Is Hispanic Radio Still Missing Unity?


By Radio Ink Publisher and Chairman Eric Rhoads

Years ago, watching protests in the streets, it became clear to me that immigration was going to become one of the biggest issues in America. It was clear that the demographics of America were changing, and that the Hispanic population in America was booming. It didn’t take a rocket scientist to understand that this growth should bring good times for Hispanic-formatted radio stations. My assumption was that those who owned or operated Hispanic radio stations would have a huge boom and reap considerable revenues.

But the problems that plagued the Hispanic radio industry were deep. There was, in my opinion, an “every man for himself” mentality. But it was my belief that if we could get that part of the industry working together, we could move the needle for Hispanic radio.

At the very first Hispanic Radio Conference, we accomplished something that had never been accomplished in the history of broadcasting: We got all the Hispanic radio group heads together at the same table and got them to commit to working together to build the industry.

I believe that Hispanic radio, working in concert, could grow much like Country radio grew when that part of the industry started working together for a common purpose. That unity is why the Country format is so strong today.

Though we have accomplished many milestones, I cannot say that the dream has been realized. In spite of the growth of listenership, in spite of the massive demographic surge, there are still “no Hispanic” dictates at some major advertisers. There are still major advertisers who believe that the Hispanic population is made up of yard guys and cleaning ladies who are sending all their money back home. Even though the real demographics prove otherwise.

I’ve been criticized for putting this conference together by those who feel unity in Hispanic radio is not possible. Frankly, a conference like this needs to be a huge financial success in order to sustain it. That has not been the case, but we’ve continued it anyway, because we believe in its purpose. Radio companies are faced with hard times, and some fail to support us in spite of what we are trying to do for them. Clearly they don’t see that the problems are too big to fix on their own and that unity is necessary.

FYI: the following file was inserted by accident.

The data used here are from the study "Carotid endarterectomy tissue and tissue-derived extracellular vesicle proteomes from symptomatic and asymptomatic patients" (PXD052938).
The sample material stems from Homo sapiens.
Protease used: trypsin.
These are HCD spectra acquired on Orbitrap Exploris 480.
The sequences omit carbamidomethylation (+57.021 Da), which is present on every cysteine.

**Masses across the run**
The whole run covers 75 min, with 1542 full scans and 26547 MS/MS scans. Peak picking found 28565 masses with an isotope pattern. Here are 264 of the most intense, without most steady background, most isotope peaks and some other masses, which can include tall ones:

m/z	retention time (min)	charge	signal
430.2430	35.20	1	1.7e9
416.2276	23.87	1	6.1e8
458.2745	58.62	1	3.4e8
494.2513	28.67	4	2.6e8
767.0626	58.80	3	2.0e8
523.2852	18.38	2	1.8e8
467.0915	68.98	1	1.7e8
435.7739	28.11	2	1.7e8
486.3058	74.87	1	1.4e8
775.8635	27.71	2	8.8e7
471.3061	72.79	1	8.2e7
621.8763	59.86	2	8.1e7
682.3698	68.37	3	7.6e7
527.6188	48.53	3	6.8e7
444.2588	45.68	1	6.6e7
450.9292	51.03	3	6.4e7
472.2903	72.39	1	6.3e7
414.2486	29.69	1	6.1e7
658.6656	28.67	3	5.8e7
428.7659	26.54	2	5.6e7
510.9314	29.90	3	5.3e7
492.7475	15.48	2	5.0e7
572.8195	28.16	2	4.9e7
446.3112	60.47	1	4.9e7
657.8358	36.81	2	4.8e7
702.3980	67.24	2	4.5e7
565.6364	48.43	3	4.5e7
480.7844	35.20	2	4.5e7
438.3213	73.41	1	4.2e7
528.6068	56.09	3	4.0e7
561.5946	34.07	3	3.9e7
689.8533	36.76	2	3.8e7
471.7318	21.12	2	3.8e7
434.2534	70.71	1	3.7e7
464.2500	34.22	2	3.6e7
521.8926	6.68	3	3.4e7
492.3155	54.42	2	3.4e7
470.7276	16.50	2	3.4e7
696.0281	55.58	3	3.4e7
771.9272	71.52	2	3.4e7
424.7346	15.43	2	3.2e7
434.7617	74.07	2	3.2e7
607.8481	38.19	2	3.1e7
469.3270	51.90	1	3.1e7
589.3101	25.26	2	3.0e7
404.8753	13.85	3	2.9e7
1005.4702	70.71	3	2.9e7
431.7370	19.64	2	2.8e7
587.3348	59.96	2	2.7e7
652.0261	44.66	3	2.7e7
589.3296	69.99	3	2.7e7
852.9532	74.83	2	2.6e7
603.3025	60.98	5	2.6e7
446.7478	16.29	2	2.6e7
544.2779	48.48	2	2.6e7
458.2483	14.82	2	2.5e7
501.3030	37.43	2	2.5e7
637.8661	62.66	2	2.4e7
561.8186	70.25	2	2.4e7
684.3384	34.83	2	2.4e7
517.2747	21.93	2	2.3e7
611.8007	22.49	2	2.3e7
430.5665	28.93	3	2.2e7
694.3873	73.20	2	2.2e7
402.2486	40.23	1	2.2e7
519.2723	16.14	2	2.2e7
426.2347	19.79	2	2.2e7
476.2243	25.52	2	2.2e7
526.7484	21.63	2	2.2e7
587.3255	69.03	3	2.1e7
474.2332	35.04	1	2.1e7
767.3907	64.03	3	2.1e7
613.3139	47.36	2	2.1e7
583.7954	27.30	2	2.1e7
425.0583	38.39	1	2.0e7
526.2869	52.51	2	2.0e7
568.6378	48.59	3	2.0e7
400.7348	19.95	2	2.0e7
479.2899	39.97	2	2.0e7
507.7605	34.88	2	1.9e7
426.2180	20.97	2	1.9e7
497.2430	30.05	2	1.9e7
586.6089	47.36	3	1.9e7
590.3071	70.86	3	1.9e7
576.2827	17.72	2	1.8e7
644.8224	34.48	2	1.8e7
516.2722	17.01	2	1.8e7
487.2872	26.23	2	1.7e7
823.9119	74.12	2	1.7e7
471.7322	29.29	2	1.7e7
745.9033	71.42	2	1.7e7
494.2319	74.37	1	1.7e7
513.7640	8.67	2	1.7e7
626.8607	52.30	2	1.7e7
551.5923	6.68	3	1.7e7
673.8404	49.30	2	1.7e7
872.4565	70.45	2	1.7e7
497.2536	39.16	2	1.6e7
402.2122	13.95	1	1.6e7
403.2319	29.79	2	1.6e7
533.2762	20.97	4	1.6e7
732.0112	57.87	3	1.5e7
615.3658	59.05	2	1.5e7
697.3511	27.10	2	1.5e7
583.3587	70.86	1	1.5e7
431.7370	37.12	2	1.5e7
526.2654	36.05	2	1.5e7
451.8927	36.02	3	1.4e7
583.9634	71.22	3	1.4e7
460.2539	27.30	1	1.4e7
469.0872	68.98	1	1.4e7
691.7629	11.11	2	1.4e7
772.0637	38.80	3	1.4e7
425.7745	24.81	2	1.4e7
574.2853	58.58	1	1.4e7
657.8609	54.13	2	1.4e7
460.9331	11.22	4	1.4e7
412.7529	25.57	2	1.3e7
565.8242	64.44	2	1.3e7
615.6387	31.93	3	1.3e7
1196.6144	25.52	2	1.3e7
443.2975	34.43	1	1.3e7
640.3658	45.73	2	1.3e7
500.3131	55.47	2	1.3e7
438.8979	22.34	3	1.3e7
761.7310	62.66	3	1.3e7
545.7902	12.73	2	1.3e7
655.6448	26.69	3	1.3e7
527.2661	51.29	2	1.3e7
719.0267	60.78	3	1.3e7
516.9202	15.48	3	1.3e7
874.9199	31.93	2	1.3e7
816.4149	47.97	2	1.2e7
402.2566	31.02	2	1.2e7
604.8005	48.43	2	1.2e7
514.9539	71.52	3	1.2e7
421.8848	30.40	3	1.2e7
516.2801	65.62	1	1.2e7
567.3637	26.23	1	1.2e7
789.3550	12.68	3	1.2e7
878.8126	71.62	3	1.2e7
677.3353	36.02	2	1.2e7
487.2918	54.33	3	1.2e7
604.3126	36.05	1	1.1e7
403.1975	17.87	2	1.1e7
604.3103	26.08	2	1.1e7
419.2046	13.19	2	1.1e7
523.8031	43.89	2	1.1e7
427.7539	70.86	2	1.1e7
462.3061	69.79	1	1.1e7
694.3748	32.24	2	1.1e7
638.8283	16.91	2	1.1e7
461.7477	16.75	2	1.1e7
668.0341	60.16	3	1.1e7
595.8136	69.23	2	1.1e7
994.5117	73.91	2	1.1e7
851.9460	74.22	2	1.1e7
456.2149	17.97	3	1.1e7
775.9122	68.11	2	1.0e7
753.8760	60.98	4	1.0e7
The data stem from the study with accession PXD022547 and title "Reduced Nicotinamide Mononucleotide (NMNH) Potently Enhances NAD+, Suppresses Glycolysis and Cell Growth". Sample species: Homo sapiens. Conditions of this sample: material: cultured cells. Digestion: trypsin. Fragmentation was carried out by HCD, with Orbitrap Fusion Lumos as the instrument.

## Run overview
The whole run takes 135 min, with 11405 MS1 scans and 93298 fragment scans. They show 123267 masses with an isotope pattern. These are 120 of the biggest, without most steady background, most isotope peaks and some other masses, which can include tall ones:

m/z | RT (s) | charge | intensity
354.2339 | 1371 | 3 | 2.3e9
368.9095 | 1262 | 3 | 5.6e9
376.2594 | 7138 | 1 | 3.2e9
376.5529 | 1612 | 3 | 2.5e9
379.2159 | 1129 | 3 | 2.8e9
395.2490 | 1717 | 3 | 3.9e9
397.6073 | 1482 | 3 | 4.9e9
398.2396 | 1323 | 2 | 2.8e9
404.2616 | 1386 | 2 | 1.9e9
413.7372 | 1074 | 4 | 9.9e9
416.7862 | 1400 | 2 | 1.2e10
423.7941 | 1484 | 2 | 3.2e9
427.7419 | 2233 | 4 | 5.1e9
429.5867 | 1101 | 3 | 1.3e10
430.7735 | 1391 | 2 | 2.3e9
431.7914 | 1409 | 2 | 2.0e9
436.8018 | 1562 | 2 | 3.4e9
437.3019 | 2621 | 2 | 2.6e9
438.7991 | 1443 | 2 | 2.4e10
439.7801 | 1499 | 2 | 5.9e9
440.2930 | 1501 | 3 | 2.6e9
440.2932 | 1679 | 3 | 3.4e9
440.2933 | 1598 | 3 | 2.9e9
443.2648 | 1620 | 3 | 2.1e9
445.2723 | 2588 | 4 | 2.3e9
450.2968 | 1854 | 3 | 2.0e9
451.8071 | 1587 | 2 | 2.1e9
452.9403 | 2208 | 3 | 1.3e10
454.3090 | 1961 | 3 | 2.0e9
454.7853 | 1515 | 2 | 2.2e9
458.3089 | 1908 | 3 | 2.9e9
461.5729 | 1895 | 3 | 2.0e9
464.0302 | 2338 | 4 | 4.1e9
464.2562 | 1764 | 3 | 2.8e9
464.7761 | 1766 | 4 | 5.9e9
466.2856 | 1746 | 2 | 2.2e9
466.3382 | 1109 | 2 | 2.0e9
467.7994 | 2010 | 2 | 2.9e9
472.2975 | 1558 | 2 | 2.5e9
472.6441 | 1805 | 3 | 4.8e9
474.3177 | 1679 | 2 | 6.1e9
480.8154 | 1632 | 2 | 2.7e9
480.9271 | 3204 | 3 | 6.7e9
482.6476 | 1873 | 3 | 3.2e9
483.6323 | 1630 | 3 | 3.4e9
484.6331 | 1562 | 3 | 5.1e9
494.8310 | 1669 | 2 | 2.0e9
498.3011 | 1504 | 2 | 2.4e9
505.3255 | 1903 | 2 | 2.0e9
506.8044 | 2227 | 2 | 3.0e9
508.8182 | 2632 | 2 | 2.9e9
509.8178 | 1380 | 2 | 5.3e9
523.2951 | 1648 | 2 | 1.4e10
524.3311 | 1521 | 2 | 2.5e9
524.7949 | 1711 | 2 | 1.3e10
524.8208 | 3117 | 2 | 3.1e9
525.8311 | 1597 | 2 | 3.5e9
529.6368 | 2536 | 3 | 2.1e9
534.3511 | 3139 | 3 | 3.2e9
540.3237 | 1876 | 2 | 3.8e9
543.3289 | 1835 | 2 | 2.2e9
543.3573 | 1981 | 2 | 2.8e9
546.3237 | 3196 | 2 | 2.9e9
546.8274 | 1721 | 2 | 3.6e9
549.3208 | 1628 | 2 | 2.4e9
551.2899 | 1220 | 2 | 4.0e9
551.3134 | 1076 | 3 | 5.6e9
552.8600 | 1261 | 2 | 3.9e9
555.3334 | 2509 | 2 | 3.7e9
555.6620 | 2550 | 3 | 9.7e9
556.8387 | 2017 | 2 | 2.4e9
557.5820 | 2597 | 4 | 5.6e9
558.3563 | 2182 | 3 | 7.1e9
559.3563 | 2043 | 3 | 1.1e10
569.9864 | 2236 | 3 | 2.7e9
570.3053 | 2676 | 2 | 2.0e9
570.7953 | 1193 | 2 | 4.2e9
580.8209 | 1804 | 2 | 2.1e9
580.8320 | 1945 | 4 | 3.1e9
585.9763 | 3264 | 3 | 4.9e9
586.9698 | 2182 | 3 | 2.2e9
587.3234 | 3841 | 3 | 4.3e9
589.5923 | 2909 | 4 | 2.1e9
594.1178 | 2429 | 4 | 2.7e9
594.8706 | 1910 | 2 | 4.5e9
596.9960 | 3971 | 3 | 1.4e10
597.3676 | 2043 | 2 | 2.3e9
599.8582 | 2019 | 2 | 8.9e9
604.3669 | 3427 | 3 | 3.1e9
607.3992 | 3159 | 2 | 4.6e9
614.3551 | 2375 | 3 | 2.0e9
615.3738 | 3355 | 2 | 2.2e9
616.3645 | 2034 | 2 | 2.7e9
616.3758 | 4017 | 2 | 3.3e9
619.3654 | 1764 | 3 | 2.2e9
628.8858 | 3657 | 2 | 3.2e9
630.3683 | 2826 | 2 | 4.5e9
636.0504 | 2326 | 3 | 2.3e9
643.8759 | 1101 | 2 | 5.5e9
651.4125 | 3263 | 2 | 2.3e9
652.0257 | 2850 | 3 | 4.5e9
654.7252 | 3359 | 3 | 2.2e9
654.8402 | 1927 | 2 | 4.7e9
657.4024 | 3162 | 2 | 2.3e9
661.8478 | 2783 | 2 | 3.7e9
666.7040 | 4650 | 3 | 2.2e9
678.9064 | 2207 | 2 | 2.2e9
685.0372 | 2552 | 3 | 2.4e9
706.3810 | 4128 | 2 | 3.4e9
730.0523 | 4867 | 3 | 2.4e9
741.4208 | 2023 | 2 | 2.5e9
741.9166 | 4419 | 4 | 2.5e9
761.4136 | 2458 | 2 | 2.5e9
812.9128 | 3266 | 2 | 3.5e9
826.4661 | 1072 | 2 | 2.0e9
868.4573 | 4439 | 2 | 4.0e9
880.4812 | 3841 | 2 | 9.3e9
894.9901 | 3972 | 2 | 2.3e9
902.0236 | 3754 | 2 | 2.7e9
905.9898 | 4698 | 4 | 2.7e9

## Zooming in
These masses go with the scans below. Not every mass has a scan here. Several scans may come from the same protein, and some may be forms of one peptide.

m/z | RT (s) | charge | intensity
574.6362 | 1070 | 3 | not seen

A lot can be accomplished with a unified message about U.S. Hispanic demographics. What if there were a presentation that all sellers could use when presenting this audience, one that tells a unified story? What if there were training for all sellers about how to present the audience so that all advertisers would get a consistent message? Though each company has to compete for its piece of the pie, if radio truly wants buyers to understand the power of Hispanic radio, they would support this conference, would send people, and would find ways to work together. We’re merely a conduit, and we know that without us, there is a strong chance this would not happen.

Though we are seeing unity beginning and we’re seeing support from many who want to grow the sector and educate their people for the best possible chance of success, there are those whose absence makes a very loud statement. This is alarming and, frankly, not encouraging for the future of the sector.

Country radio gets it. They got all the labels, the stations, the agents, the managers, and all the players together, they built a 20-year plan and executed it, and today they are reaping the benefits. They’ve overcome the perception that Country radio listeners were hillbillies with green teeth and no spending power. Hispanic radio has not fully overcome the misperceptions that advertisers are clinging to, and many within this industry continue to repeat the same approaches that haven’t worked in the past.

Hispanic radio will make better progress with full unity. Though many are benefiting, the reality is that the sector as a whole needs every player, big and small, to work together. Without that, the massive change and growth I believe are possible will not occur. Frankly, I would have hoped for more progress by now.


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